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Member
National Wood
Flooring Association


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Sample is -by-2 inch
square-edge solid strip.
Top portion is finished
with water base urethane;
bottom with oil modified
polyurethane
.



Appearance
COLOR:
Heartwood varies from light yellow/orange to reddish brown or yellowish brown; sapwood is light tan to yellowish white.
GRAIN: Closed, with high figuring; patterns range from clear to knotty.
VARIATIONS WITHIN SPECIES AND GRADES: Longleaf pine (P. palustris), shortleaf pine (P. echinata), loblolly pine (P. taeda), slash pine (P. elliottii). All have many of the same characteristics as Douglas fir. Old-growth lumber in these varieties has substantially higher density
and is more stable than second-growth material.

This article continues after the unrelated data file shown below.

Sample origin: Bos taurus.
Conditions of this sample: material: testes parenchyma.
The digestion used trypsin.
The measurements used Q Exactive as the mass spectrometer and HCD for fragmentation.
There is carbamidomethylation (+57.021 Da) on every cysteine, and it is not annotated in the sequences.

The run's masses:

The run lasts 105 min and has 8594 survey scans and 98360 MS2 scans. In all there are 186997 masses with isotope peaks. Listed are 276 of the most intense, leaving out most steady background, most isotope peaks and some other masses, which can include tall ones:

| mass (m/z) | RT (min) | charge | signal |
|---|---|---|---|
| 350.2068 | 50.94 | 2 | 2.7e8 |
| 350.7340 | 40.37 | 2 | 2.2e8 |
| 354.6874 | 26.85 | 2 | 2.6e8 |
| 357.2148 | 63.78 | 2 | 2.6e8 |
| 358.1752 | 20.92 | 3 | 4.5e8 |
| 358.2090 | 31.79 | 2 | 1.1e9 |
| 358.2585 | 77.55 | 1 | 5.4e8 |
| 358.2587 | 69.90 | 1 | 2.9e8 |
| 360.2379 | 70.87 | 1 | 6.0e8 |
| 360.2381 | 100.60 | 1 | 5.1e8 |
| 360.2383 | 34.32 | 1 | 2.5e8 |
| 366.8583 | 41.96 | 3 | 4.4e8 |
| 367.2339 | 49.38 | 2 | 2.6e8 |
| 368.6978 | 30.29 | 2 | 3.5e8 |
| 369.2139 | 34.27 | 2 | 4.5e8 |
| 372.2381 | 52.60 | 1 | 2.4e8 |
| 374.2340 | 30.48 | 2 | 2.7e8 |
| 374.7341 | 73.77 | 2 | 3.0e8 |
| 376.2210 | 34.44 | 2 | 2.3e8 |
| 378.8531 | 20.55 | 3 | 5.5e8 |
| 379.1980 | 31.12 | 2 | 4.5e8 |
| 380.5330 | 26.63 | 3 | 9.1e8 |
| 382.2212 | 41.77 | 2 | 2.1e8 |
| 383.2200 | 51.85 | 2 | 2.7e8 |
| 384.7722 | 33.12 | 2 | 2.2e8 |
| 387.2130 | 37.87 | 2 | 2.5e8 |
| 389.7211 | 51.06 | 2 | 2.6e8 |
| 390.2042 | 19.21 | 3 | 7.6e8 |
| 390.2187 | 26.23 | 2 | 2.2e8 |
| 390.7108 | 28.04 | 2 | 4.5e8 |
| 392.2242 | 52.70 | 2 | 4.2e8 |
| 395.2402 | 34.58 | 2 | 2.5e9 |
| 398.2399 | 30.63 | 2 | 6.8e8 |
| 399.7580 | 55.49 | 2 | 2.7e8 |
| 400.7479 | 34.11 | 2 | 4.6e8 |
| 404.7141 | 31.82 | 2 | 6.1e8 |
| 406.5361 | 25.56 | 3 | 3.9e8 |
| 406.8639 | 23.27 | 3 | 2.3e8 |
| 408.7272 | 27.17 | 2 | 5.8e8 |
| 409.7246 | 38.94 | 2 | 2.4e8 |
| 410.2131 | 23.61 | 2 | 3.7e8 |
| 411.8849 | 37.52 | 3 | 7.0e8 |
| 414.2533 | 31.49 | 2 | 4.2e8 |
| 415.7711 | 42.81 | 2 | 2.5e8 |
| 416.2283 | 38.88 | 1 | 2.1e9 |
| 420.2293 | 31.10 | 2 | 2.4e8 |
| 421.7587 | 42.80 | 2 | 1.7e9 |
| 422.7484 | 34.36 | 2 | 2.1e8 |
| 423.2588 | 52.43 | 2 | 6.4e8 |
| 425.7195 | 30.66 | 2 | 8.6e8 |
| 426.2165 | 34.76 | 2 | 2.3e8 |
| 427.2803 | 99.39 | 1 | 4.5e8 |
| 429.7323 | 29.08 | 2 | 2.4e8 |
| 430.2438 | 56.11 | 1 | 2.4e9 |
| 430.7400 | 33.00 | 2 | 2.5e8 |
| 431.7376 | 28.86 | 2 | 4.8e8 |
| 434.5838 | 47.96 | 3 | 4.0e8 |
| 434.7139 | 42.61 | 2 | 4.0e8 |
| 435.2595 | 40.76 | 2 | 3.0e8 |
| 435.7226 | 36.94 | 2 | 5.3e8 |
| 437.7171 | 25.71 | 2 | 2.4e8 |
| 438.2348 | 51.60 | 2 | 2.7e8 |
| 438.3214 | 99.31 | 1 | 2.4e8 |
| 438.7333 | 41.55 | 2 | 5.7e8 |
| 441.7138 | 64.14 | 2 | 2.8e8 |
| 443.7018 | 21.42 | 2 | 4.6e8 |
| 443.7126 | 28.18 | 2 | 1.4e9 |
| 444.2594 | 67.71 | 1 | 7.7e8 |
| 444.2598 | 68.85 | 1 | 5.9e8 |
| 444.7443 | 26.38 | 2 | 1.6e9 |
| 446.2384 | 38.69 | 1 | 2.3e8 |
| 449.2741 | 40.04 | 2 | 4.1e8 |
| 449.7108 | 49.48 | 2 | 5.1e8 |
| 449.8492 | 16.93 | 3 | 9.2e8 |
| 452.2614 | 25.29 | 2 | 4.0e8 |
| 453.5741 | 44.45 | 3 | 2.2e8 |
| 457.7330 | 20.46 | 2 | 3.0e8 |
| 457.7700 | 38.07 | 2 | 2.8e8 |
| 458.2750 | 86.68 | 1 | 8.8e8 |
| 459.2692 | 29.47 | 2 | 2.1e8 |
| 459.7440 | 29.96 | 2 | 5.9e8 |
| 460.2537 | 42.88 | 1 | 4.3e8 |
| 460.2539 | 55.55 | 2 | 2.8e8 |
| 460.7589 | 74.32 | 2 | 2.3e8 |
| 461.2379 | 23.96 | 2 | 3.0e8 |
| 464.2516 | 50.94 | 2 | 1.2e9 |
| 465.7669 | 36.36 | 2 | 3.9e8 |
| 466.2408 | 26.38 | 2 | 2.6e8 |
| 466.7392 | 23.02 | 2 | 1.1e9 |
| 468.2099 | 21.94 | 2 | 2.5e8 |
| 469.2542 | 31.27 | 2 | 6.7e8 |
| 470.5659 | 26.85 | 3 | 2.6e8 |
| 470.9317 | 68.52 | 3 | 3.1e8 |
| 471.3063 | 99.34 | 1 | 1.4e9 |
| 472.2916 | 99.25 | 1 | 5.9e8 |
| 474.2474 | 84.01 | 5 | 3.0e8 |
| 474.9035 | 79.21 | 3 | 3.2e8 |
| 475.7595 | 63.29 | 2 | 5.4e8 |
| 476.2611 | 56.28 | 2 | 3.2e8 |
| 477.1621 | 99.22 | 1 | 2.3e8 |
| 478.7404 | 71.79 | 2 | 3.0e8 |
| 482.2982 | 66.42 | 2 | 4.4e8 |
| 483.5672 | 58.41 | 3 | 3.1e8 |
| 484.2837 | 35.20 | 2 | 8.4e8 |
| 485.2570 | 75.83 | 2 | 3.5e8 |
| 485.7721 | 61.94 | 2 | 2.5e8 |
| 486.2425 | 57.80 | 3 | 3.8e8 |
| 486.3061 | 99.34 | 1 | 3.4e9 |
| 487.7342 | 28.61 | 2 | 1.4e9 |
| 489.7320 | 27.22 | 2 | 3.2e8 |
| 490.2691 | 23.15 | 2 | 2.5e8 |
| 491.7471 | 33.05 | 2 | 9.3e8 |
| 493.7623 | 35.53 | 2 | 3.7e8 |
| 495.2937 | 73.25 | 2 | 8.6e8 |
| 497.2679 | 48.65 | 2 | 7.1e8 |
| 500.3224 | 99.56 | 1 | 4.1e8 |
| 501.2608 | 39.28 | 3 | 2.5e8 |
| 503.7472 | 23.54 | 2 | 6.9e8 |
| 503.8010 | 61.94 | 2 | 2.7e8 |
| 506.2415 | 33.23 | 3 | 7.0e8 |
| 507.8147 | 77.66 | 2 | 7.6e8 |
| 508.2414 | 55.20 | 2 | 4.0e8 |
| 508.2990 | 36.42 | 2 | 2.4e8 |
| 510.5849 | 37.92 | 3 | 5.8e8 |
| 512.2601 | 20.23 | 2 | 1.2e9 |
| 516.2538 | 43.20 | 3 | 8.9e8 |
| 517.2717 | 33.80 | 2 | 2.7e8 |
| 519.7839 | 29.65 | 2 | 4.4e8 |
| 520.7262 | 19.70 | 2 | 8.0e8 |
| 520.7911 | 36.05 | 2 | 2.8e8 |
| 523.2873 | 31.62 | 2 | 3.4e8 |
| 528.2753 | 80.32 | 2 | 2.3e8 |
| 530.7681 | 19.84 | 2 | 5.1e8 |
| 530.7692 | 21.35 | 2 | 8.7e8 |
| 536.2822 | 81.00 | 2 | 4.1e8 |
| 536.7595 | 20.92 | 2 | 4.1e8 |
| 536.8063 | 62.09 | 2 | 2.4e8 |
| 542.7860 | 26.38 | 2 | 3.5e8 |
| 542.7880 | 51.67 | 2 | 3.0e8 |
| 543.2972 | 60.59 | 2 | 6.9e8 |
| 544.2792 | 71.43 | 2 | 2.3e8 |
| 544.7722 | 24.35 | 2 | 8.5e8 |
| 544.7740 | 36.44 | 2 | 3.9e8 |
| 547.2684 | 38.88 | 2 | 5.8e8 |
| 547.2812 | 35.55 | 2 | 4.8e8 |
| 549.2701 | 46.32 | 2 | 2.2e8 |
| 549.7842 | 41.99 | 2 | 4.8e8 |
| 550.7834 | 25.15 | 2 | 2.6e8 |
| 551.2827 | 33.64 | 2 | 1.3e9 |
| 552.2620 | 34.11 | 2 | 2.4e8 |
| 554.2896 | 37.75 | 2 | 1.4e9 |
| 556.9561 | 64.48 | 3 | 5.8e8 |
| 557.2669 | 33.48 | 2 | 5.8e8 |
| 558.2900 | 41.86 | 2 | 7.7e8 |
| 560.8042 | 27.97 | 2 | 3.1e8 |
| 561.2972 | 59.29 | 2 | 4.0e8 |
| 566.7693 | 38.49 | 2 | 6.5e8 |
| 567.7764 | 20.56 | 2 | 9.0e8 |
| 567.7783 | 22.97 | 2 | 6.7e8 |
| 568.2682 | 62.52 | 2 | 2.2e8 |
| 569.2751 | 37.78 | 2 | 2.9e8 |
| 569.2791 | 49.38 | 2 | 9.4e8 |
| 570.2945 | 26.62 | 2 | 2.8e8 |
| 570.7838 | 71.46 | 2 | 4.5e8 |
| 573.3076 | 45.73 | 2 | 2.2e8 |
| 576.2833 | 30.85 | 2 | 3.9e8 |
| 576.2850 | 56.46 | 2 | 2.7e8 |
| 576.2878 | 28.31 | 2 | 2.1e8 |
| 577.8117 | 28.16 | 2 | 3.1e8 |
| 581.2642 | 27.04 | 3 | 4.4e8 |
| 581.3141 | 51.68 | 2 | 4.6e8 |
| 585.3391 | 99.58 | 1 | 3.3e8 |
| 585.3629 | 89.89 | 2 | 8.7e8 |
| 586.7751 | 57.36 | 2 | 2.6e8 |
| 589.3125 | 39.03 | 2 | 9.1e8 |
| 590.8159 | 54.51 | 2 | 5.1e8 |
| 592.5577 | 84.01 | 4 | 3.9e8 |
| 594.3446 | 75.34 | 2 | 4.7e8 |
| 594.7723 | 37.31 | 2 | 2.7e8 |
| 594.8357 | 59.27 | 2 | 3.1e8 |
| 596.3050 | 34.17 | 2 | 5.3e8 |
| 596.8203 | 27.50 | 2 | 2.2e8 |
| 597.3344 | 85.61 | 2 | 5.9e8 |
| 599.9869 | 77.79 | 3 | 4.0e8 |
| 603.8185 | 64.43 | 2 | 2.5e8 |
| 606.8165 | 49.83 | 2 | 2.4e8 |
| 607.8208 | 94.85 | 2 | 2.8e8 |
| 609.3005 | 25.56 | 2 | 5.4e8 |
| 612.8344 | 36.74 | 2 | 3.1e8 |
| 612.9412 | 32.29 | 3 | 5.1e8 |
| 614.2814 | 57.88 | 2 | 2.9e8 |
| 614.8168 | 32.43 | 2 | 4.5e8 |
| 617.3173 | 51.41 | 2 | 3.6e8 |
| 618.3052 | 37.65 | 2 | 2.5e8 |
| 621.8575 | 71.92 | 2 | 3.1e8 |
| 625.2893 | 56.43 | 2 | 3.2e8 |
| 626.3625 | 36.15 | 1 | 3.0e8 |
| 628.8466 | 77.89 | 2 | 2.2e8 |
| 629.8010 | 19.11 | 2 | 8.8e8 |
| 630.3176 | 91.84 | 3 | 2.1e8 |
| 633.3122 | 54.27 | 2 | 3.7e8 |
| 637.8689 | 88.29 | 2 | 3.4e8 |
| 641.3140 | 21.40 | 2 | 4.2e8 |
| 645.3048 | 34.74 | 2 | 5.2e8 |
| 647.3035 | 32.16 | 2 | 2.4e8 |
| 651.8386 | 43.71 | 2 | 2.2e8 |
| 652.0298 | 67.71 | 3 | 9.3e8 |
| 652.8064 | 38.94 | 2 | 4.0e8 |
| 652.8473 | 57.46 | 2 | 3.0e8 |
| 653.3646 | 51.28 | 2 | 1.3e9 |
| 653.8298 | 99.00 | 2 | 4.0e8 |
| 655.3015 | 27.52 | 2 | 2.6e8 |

Properties

HARDNESS (JANKA): Loblolly and shortleaf 690, 47% softer than Northern red oak; longleaf 870, 33% softer than N. red oak.
DIMENSIONAL STABILITY: Above average (change coefficient .00265; 28% more stable than red oak).
DURABILITY: Soft, fairly durable, although not as resistant to scuffs, dents and abrasions as the hardwoods. Often used for flooring, but may not be suitable for all applications due to its softness.

Workability
SAWING/MACHINING:
Good machining qualities.
SANDING: Resin in wood tends to clogs abrasives; frequent sandpaper changes are required.
NAILING: Good holding ability and resistance to splitting.
FINISHING: A durable finish can help minimize wear.

COMMENTS: Generally                     manufactured for flooring with no end-match; sometimes flooring is "distressed" to create an antique look.

Cost
(relative to plainsawn select red oak)
MULTIPLIER: 0.95

Availability
Commodity item, available as unfinished strip and plank flooring in a variety of widths and thicknesses through specialty wood flooring dealers and some lumberyards.



Information Provided by The National Wood Flooring Association

For information on wood species not covered on our web site
give us a call at 973-471-7171 or stop by our showroom.